Sleep quality has been related to the gut microbiome and probiotics were shown to improve sleep quality, especially in people under physical or mental stress. COVID-19 results in such mental stress, leading to sleeping disorders, especially in people working in health care. A large dataset of quality of life data from people working in pharmacies or doctors´ offices was collected before and after intake of a free sample of a multi-species probiotic during a marketing survey. 9841 anonymous datasets were available for analysis. Group differences and univariate and multivariate logistic regression analysis was performed. COVID-19 related data were obtained from publicly available datasets and matched to quality of life data via the postal code of the participants. We aimed to relate self-reported quality of life, especially sleep quality data from a marketing survey to objective criteria of COVID-19, such as incidence and mortality figures at the time of the survey. The intake of only a two-week course of a multi-species probiotic markedly improved sleep quality, mental health, vitality, stress resistance and performance. Improvement in the different categories of quality of life was influenced by sex, age, initial intestinal complaints, the initial stress level, the initial sleep quality, initial vitality and mental health. Quality of life was reduced during COVID-19 compared to pre-pandemic values of the general population. We also found some associations of changes in quality of life in relation to COVID-19 incidence rates in employees of pharmacies and doctors´ offices, however to a lesser extent than expected. Although not derived from a clinical trial, this analysis of marketing survey data provides evidence that there is a link between the gut microbiome, sleep and quality of life suggesting that gut microbiome modulation could be a valuable therapeutic approach in sleeping disorders.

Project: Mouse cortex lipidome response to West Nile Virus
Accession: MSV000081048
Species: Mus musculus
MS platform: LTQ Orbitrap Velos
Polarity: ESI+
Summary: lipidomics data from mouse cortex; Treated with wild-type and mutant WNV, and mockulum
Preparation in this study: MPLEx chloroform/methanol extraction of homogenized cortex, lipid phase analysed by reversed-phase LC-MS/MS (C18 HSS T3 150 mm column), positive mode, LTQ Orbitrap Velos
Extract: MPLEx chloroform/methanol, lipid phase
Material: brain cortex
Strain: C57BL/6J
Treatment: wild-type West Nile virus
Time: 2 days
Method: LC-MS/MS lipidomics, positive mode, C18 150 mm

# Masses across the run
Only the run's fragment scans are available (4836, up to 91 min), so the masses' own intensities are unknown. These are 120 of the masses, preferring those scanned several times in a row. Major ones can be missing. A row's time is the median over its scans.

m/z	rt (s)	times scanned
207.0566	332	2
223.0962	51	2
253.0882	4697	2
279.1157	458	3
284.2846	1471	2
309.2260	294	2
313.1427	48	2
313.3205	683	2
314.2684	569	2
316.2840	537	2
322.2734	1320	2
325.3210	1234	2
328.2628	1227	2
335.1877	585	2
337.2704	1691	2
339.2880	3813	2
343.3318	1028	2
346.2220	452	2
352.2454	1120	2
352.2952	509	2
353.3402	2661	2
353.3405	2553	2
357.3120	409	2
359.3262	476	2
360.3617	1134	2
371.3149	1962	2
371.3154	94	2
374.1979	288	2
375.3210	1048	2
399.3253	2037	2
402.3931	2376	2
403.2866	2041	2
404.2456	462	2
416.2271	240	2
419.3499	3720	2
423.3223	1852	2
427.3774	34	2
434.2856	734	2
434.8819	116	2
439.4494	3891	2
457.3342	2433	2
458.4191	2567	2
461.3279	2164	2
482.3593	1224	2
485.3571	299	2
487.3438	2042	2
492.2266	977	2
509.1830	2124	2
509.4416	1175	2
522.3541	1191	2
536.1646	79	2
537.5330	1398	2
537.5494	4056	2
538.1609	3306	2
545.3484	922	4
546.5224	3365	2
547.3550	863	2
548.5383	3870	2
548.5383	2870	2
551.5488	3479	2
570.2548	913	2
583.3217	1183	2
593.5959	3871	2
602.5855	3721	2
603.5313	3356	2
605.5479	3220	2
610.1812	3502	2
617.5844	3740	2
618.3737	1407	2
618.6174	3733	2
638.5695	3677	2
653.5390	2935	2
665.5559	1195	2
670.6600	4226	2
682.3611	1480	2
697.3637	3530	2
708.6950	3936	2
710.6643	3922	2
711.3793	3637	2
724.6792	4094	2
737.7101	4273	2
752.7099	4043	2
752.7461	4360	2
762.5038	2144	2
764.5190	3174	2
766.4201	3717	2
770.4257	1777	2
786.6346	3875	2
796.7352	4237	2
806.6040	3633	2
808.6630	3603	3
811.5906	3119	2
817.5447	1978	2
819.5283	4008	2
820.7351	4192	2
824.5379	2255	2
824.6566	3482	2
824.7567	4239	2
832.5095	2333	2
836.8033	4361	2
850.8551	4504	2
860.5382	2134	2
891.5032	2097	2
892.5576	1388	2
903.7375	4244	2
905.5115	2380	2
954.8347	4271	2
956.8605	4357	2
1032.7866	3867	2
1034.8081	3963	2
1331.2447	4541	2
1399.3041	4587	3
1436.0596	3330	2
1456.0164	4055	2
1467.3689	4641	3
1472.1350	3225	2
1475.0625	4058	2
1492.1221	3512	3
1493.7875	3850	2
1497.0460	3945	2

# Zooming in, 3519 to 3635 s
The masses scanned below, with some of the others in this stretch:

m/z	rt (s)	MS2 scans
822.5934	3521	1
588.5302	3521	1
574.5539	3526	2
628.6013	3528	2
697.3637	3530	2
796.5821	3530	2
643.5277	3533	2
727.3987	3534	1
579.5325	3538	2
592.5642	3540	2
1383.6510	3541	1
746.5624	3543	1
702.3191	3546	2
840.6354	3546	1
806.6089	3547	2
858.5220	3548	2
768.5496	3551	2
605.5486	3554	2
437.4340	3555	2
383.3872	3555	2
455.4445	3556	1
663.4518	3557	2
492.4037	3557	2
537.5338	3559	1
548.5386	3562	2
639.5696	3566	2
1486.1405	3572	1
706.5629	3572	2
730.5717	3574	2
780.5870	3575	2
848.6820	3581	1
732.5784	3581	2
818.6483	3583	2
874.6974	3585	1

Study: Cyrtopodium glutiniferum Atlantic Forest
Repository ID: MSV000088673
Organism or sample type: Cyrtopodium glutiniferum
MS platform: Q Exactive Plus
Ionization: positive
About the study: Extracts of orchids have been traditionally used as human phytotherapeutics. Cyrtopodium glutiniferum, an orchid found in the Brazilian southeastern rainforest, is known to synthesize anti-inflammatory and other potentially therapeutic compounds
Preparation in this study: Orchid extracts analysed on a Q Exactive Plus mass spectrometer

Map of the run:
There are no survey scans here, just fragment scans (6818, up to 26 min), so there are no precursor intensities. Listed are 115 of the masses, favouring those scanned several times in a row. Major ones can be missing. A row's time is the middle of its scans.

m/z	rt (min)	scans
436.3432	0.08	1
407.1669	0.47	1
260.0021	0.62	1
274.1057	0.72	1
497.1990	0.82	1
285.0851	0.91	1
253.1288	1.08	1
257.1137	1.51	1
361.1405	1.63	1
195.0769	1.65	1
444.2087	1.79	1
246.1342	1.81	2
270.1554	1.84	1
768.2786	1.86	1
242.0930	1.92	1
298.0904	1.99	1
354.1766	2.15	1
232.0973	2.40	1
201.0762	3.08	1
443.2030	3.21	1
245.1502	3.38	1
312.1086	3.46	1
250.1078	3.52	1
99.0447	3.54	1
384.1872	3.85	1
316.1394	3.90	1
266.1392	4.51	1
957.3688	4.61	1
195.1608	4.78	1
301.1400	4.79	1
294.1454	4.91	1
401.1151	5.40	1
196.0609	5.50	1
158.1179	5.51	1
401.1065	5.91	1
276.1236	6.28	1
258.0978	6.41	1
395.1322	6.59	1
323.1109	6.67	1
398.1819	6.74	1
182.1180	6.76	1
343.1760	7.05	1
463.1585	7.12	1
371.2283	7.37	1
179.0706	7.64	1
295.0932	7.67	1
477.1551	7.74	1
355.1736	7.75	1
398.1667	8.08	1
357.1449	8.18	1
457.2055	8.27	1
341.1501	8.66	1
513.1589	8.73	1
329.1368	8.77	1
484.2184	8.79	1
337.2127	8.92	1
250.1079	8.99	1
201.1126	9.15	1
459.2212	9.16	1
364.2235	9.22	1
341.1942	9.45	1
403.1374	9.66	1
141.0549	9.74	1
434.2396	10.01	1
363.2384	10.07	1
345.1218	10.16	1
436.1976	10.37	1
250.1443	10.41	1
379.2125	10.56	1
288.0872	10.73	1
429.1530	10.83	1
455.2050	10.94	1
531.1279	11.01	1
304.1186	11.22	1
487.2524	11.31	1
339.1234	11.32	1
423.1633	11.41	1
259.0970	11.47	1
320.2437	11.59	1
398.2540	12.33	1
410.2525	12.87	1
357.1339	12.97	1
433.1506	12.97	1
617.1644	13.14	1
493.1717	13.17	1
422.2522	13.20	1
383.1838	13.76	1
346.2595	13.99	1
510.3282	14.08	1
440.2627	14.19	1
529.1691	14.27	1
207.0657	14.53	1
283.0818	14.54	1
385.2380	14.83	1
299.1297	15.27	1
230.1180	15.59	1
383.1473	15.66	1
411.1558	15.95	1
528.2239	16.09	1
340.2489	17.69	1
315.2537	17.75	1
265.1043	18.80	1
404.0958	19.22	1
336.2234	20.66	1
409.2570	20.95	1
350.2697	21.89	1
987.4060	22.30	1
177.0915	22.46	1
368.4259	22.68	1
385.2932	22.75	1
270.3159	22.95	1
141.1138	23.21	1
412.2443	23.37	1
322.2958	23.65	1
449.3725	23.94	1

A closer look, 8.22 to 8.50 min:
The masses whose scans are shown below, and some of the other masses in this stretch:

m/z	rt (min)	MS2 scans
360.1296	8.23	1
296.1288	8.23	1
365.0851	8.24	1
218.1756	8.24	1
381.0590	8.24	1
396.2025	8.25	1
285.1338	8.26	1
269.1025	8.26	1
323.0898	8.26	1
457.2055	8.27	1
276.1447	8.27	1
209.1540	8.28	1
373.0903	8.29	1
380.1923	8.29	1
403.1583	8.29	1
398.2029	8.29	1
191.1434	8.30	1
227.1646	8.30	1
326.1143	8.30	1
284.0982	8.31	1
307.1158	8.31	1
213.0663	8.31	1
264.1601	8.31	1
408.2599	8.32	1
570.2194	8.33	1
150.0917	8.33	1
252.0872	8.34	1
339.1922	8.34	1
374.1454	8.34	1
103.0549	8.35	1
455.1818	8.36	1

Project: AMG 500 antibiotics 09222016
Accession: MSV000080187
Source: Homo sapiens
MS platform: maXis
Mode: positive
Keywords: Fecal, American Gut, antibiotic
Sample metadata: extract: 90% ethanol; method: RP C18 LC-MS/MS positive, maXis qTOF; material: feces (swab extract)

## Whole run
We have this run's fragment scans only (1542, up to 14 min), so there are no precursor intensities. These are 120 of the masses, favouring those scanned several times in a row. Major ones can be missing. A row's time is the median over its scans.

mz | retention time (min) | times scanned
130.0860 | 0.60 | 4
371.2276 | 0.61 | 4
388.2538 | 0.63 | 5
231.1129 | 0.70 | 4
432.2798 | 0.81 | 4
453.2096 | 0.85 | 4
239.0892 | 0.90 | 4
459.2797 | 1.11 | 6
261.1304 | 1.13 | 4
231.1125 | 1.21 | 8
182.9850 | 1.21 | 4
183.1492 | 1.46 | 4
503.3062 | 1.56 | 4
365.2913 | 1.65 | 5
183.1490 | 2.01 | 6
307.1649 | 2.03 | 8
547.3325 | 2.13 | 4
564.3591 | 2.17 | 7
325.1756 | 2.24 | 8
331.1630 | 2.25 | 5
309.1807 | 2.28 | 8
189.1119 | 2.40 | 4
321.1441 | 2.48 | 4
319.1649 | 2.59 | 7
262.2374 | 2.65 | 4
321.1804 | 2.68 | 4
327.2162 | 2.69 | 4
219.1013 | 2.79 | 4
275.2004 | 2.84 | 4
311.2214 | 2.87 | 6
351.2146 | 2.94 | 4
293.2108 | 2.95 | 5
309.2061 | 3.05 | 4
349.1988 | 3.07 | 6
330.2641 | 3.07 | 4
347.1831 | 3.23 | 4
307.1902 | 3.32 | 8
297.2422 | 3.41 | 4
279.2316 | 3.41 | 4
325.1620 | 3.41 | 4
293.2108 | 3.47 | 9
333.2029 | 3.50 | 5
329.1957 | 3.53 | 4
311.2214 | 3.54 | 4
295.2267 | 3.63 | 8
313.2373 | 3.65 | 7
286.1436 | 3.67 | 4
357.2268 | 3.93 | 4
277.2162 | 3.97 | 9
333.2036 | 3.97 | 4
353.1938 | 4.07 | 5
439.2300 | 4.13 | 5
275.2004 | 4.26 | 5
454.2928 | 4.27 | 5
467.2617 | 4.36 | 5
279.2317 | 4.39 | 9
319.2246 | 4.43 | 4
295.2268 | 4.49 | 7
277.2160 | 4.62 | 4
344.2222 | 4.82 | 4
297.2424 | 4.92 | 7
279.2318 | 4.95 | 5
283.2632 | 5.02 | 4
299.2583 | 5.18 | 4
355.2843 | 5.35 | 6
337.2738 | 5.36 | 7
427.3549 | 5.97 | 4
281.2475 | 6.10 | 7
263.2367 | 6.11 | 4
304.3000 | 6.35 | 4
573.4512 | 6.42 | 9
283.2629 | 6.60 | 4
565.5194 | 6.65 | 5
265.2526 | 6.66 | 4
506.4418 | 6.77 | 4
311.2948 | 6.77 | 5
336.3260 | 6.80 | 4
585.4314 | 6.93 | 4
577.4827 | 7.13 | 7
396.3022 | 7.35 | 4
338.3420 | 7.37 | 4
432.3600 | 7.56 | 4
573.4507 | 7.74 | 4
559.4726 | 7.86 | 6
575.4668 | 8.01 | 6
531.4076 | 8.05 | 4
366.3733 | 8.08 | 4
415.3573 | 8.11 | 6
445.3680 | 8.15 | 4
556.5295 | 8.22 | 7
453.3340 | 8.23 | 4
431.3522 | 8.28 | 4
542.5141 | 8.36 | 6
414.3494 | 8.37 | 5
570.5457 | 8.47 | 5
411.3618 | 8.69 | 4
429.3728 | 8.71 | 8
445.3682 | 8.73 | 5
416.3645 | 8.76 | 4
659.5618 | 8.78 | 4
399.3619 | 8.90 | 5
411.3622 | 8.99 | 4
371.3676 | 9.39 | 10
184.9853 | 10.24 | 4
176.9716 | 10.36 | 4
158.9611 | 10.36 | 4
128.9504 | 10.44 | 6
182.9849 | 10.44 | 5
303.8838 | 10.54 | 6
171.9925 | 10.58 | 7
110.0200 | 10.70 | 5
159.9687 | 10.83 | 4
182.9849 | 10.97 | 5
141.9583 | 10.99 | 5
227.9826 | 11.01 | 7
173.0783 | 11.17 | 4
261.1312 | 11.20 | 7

Keywords